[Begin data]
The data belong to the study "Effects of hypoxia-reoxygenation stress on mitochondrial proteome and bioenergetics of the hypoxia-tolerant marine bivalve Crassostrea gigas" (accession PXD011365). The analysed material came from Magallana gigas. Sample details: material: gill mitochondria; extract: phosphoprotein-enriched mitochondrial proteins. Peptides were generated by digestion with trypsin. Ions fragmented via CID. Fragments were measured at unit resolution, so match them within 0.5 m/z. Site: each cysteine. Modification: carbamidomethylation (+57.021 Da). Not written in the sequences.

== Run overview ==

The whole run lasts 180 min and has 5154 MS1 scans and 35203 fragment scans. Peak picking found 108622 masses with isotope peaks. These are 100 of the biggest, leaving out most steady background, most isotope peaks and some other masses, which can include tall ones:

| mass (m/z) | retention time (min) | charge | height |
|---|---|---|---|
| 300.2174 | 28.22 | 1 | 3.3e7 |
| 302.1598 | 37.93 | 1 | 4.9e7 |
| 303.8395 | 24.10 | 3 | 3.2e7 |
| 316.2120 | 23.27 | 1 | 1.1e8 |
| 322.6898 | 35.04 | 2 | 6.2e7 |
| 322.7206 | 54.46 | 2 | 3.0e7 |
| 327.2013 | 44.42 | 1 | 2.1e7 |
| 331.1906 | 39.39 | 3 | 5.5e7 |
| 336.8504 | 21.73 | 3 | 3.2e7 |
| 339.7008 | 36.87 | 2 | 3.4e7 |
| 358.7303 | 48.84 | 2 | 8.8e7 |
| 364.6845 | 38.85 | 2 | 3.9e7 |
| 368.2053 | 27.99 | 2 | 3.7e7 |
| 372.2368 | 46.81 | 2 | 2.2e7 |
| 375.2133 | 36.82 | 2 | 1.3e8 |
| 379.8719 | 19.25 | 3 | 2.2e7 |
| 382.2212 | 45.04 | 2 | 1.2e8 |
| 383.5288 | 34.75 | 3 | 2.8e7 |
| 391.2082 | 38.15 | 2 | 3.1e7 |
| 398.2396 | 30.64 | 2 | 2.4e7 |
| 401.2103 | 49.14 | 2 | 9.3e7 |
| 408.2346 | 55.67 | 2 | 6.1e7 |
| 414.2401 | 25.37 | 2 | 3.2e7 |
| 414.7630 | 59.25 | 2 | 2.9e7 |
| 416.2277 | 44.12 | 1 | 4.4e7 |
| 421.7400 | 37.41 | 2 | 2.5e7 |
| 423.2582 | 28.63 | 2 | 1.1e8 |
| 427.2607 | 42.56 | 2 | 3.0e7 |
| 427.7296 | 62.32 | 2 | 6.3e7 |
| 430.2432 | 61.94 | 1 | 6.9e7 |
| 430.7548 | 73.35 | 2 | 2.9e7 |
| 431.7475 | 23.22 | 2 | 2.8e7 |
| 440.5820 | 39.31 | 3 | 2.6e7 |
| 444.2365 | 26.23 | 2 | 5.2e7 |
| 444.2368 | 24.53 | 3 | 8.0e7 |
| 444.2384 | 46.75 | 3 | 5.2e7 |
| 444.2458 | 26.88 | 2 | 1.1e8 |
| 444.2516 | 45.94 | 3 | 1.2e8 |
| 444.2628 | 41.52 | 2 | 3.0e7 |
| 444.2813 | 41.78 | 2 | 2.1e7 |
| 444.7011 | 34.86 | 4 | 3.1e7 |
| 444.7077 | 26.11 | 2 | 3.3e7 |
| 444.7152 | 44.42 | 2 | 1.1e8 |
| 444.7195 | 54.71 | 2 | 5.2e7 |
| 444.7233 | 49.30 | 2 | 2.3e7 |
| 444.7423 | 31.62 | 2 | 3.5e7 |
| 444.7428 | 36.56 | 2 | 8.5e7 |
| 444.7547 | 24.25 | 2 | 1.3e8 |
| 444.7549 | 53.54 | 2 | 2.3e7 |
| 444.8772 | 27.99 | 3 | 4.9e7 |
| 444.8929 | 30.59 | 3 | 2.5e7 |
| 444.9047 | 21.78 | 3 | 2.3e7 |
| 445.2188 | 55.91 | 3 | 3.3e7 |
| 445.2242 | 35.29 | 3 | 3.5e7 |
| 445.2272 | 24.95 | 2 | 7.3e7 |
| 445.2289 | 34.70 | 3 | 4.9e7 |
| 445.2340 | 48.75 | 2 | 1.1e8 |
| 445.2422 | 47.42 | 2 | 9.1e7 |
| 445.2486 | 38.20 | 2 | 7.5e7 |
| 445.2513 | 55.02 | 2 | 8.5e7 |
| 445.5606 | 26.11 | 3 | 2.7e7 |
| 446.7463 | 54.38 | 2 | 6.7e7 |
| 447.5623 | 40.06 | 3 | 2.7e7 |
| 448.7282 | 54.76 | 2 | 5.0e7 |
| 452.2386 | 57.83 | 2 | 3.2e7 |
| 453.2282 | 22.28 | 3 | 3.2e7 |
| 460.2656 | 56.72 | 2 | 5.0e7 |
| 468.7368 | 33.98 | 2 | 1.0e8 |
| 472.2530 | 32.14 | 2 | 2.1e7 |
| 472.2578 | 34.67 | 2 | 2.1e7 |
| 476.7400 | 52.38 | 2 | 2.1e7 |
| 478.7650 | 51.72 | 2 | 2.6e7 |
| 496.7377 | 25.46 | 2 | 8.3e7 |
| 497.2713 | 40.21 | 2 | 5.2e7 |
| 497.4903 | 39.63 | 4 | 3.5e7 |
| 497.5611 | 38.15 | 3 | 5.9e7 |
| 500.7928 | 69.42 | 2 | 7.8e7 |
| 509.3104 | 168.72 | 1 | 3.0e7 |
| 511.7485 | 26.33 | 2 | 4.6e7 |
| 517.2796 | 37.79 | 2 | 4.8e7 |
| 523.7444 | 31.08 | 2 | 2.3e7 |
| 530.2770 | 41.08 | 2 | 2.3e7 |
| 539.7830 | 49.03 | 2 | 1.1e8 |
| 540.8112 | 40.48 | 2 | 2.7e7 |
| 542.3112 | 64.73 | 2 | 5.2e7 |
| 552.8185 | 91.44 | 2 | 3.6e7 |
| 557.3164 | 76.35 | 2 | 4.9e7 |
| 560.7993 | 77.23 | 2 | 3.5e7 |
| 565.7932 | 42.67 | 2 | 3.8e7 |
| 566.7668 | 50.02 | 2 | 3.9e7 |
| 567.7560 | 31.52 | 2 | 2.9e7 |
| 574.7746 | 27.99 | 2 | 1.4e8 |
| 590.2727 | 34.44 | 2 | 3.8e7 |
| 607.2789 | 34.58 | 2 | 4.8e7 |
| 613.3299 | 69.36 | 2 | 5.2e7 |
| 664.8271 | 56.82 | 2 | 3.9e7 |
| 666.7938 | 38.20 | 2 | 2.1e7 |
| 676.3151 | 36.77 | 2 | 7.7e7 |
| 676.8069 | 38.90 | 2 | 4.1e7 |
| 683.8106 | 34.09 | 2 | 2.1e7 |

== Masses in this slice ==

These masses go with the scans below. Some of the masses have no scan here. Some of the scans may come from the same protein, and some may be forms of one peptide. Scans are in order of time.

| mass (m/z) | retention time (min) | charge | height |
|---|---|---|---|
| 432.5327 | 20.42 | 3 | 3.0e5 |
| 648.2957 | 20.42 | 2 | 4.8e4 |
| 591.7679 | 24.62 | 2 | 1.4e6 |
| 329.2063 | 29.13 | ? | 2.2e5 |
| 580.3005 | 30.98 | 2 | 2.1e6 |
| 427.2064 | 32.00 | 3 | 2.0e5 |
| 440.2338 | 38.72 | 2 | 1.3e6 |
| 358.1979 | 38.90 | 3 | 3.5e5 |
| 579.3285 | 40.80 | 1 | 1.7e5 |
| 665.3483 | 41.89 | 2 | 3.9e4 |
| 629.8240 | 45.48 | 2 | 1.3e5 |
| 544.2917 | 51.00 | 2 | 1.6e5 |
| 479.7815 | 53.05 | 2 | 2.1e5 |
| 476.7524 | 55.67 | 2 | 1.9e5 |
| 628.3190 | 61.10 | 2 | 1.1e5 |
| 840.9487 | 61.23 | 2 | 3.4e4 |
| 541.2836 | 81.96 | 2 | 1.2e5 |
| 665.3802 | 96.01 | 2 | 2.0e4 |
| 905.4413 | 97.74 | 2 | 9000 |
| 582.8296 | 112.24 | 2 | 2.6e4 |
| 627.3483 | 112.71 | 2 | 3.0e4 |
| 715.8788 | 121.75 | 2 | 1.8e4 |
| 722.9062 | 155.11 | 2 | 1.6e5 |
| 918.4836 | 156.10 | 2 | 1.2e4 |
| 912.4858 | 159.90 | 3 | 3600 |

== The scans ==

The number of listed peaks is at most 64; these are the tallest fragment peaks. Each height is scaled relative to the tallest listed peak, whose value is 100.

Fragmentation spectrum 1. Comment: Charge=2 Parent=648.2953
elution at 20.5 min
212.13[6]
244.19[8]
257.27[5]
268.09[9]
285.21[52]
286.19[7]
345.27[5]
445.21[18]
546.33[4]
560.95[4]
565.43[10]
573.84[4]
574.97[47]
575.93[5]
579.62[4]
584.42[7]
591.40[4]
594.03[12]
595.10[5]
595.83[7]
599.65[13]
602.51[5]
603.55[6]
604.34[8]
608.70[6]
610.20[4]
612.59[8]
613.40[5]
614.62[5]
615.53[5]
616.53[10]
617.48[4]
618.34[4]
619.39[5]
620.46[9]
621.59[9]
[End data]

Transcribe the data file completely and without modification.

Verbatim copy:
The data belong to the study "Effects of hypoxia-reoxygenation stress on mitochondrial proteome and bioenergetics of the hypoxia-tolerant marine bivalve Crassostrea gigas" (accession PXD011365). The analysed material came from Magallana gigas. Sample details: material: gill mitochondria; extract: phosphoprotein-enriched mitochondrial proteins. Peptides were generated by digestion with trypsin. Ions fragmented via CID. Fragments were measured at unit resolution, so match them within 0.5 m/z. Site: each cysteine. Modification: carbamidomethylation (+57.021 Da). Not written in the sequences.

== Run overview ==

The whole run lasts 180 min and has 5154 MS1 scans and 35203 fragment scans. Peak picking found 108622 masses with isotope peaks. These are 100 of the biggest, leaving out most steady background, most isotope peaks and some other masses, which can include tall ones:

| mass (m/z) | retention time (min) | charge | height |
|---|---|---|---|
| 300.2174 | 28.22 | 1 | 3.3e7 |
| 302.1598 | 37.93 | 1 | 4.9e7 |
| 303.8395 | 24.10 | 3 | 3.2e7 |
| 316.2120 | 23.27 | 1 | 1.1e8 |
| 322.6898 | 35.04 | 2 | 6.2e7 |
| 322.7206 | 54.46 | 2 | 3.0e7 |
| 327.2013 | 44.42 | 1 | 2.1e7 |
| 331.1906 | 39.39 | 3 | 5.5e7 |
| 336.8504 | 21.73 | 3 | 3.2e7 |
| 339.7008 | 36.87 | 2 | 3.4e7 |
| 358.7303 | 48.84 | 2 | 8.8e7 |
| 364.6845 | 38.85 | 2 | 3.9e7 |
| 368.2053 | 27.99 | 2 | 3.7e7 |
| 372.2368 | 46.81 | 2 | 2.2e7 |
| 375.2133 | 36.82 | 2 | 1.3e8 |
| 379.8719 | 19.25 | 3 | 2.2e7 |
| 382.2212 | 45.04 | 2 | 1.2e8 |
| 383.5288 | 34.75 | 3 | 2.8e7 |
| 391.2082 | 38.15 | 2 | 3.1e7 |
| 398.2396 | 30.64 | 2 | 2.4e7 |
| 401.2103 | 49.14 | 2 | 9.3e7 |
| 408.2346 | 55.67 | 2 | 6.1e7 |
| 414.2401 | 25.37 | 2 | 3.2e7 |
| 414.7630 | 59.25 | 2 | 2.9e7 |
| 416.2277 | 44.12 | 1 | 4.4e7 |
| 421.7400 | 37.41 | 2 | 2.5e7 |
| 423.2582 | 28.63 | 2 | 1.1e8 |
| 427.2607 | 42.56 | 2 | 3.0e7 |
| 427.7296 | 62.32 | 2 | 6.3e7 |
| 430.2432 | 61.94 | 1 | 6.9e7 |
| 430.7548 | 73.35 | 2 | 2.9e7 |
| 431.7475 | 23.22 | 2 | 2.8e7 |
| 440.5820 | 39.31 | 3 | 2.6e7 |
| 444.2365 | 26.23 | 2 | 5.2e7 |
| 444.2368 | 24.53 | 3 | 8.0e7 |
| 444.2384 | 46.75 | 3 | 5.2e7 |
| 444.2458 | 26.88 | 2 | 1.1e8 |
| 444.2516 | 45.94 | 3 | 1.2e8 |
| 444.2628 | 41.52 | 2 | 3.0e7 |
| 444.2813 | 41.78 | 2 | 2.1e7 |
| 444.7011 | 34.86 | 4 | 3.1e7 |
| 444.7077 | 26.11 | 2 | 3.3e7 |
| 444.7152 | 44.42 | 2 | 1.1e8 |
| 444.7195 | 54.71 | 2 | 5.2e7 |
| 444.7233 | 49.30 | 2 | 2.3e7 |
| 444.7423 | 31.62 | 2 | 3.5e7 |
| 444.7428 | 36.56 | 2 | 8.5e7 |
| 444.7547 | 24.25 | 2 | 1.3e8 |
| 444.7549 | 53.54 | 2 | 2.3e7 |
| 444.8772 | 27.99 | 3 | 4.9e7 |
| 444.8929 | 30.59 | 3 | 2.5e7 |
| 444.9047 | 21.78 | 3 | 2.3e7 |
| 445.2188 | 55.91 | 3 | 3.3e7 |
| 445.2242 | 35.29 | 3 | 3.5e7 |
| 445.2272 | 24.95 | 2 | 7.3e7 |
| 445.2289 | 34.70 | 3 | 4.9e7 |
| 445.2340 | 48.75 | 2 | 1.1e8 |
| 445.2422 | 47.42 | 2 | 9.1e7 |
| 445.2486 | 38.20 | 2 | 7.5e7 |
| 445.2513 | 55.02 | 2 | 8.5e7 |
| 445.5606 | 26.11 | 3 | 2.7e7 |
| 446.7463 | 54.38 | 2 | 6.7e7 |
| 447.5623 | 40.06 | 3 | 2.7e7 |
| 448.7282 | 54.76 | 2 | 5.0e7 |
| 452.2386 | 57.83 | 2 | 3.2e7 |
| 453.2282 | 22.28 | 3 | 3.2e7 |
| 460.2656 | 56.72 | 2 | 5.0e7 |
| 468.7368 | 33.98 | 2 | 1.0e8 |
| 472.2530 | 32.14 | 2 | 2.1e7 |
| 472.2578 | 34.67 | 2 | 2.1e7 |
| 476.7400 | 52.38 | 2 | 2.1e7 |
| 478.7650 | 51.72 | 2 | 2.6e7 |
| 496.7377 | 25.46 | 2 | 8.3e7 |
| 497.2713 | 40.21 | 2 | 5.2e7 |
| 497.4903 | 39.63 | 4 | 3.5e7 |
| 497.5611 | 38.15 | 3 | 5.9e7 |
| 500.7928 | 69.42 | 2 | 7.8e7 |
| 509.3104 | 168.72 | 1 | 3.0e7 |
| 511.7485 | 26.33 | 2 | 4.6e7 |
| 517.2796 | 37.79 | 2 | 4.8e7 |
| 523.7444 | 31.08 | 2 | 2.3e7 |
| 530.2770 | 41.08 | 2 | 2.3e7 |
| 539.7830 | 49.03 | 2 | 1.1e8 |
| 540.8112 | 40.48 | 2 | 2.7e7 |
| 542.3112 | 64.73 | 2 | 5.2e7 |
| 552.8185 | 91.44 | 2 | 3.6e7 |
| 557.3164 | 76.35 | 2 | 4.9e7 |
| 560.7993 | 77.23 | 2 | 3.5e7 |
| 565.7932 | 42.67 | 2 | 3.8e7 |
| 566.7668 | 50.02 | 2 | 3.9e7 |
| 567.7560 | 31.52 | 2 | 2.9e7 |
| 574.7746 | 27.99 | 2 | 1.4e8 |
| 590.2727 | 34.44 | 2 | 3.8e7 |
| 607.2789 | 34.58 | 2 | 4.8e7 |
| 613.3299 | 69.36 | 2 | 5.2e7 |
| 664.8271 | 56.82 | 2 | 3.9e7 |
| 666.7938 | 38.20 | 2 | 2.1e7 |
| 676.3151 | 36.77 | 2 | 7.7e7 |
| 676.8069 | 38.90 | 2 | 4.1e7 |
| 683.8106 | 34.09 | 2 | 2.1e7 |

== Masses in this slice ==

These masses go with the scans below. Some of the masses have no scan here. Some of the scans may come from the same protein, and some may be forms of one peptide. Scans are in order of time.

| mass (m/z) | retention time (min) | charge | height |
|---|---|---|---|
| 432.5327 | 20.42 | 3 | 3.0e5 |
| 648.2957 | 20.42 | 2 | 4.8e4 |
| 591.7679 | 24.62 | 2 | 1.4e6 |
| 329.2063 | 29.13 | ? | 2.2e5 |
| 580.3005 | 30.98 | 2 | 2.1e6 |
| 427.2064 | 32.00 | 3 | 2.0e5 |
| 440.2338 | 38.72 | 2 | 1.3e6 |
| 358.1979 | 38.90 | 3 | 3.5e5 |
| 579.3285 | 40.80 | 1 | 1.7e5 |
| 665.3483 | 41.89 | 2 | 3.9e4 |
| 629.8240 | 45.48 | 2 | 1.3e5 |
| 544.2917 | 51.00 | 2 | 1.6e5 |
| 479.7815 | 53.05 | 2 | 2.1e5 |
| 476.7524 | 55.67 | 2 | 1.9e5 |
| 628.3190 | 61.10 | 2 | 1.1e5 |
| 840.9487 | 61.23 | 2 | 3.4e4 |
| 541.2836 | 81.96 | 2 | 1.2e5 |
| 665.3802 | 96.01 | 2 | 2.0e4 |
| 905.4413 | 97.74 | 2 | 9000 |
| 582.8296 | 112.24 | 2 | 2.6e4 |
| 627.3483 | 112.71 | 2 | 3.0e4 |
| 715.8788 | 121.75 | 2 | 1.8e4 |
| 722.9062 | 155.11 | 2 | 1.6e5 |
| 918.4836 | 156.10 | 2 | 1.2e4 |
| 912.4858 | 159.90 | 3 | 3600 |

== The scans ==

The number of listed peaks is at most 64; these are the tallest fragment peaks. Each height is scaled relative to the tallest listed peak, whose value is 100.

Fragmentation spectrum 1. Comment: Charge=2 Parent=648.2953
elution at 20.5 min
212.13[6]
244.19[8]
257.27[5]
268.09[9]
285.21[52]
286.19[7]
345.27[5]
445.21[18]
546.33[4]
560.95[4]
565.43[10]
573.84[4]
574.97[47]
575.93[5]
579.62[4]
584.42[7]
591.40[4]
594.03[12]
595.10[5]
595.83[7]
599.65[13]
602.51[5]
603.55[6]
604.34[8]
608.70[6]
610.20[4]
612.59[8]
613.40[5]
614.62[5]
615.53[5]
616.53[10]
617.48[4]
618.34[4]
619.39[5]
620.46[9]
621.59[9]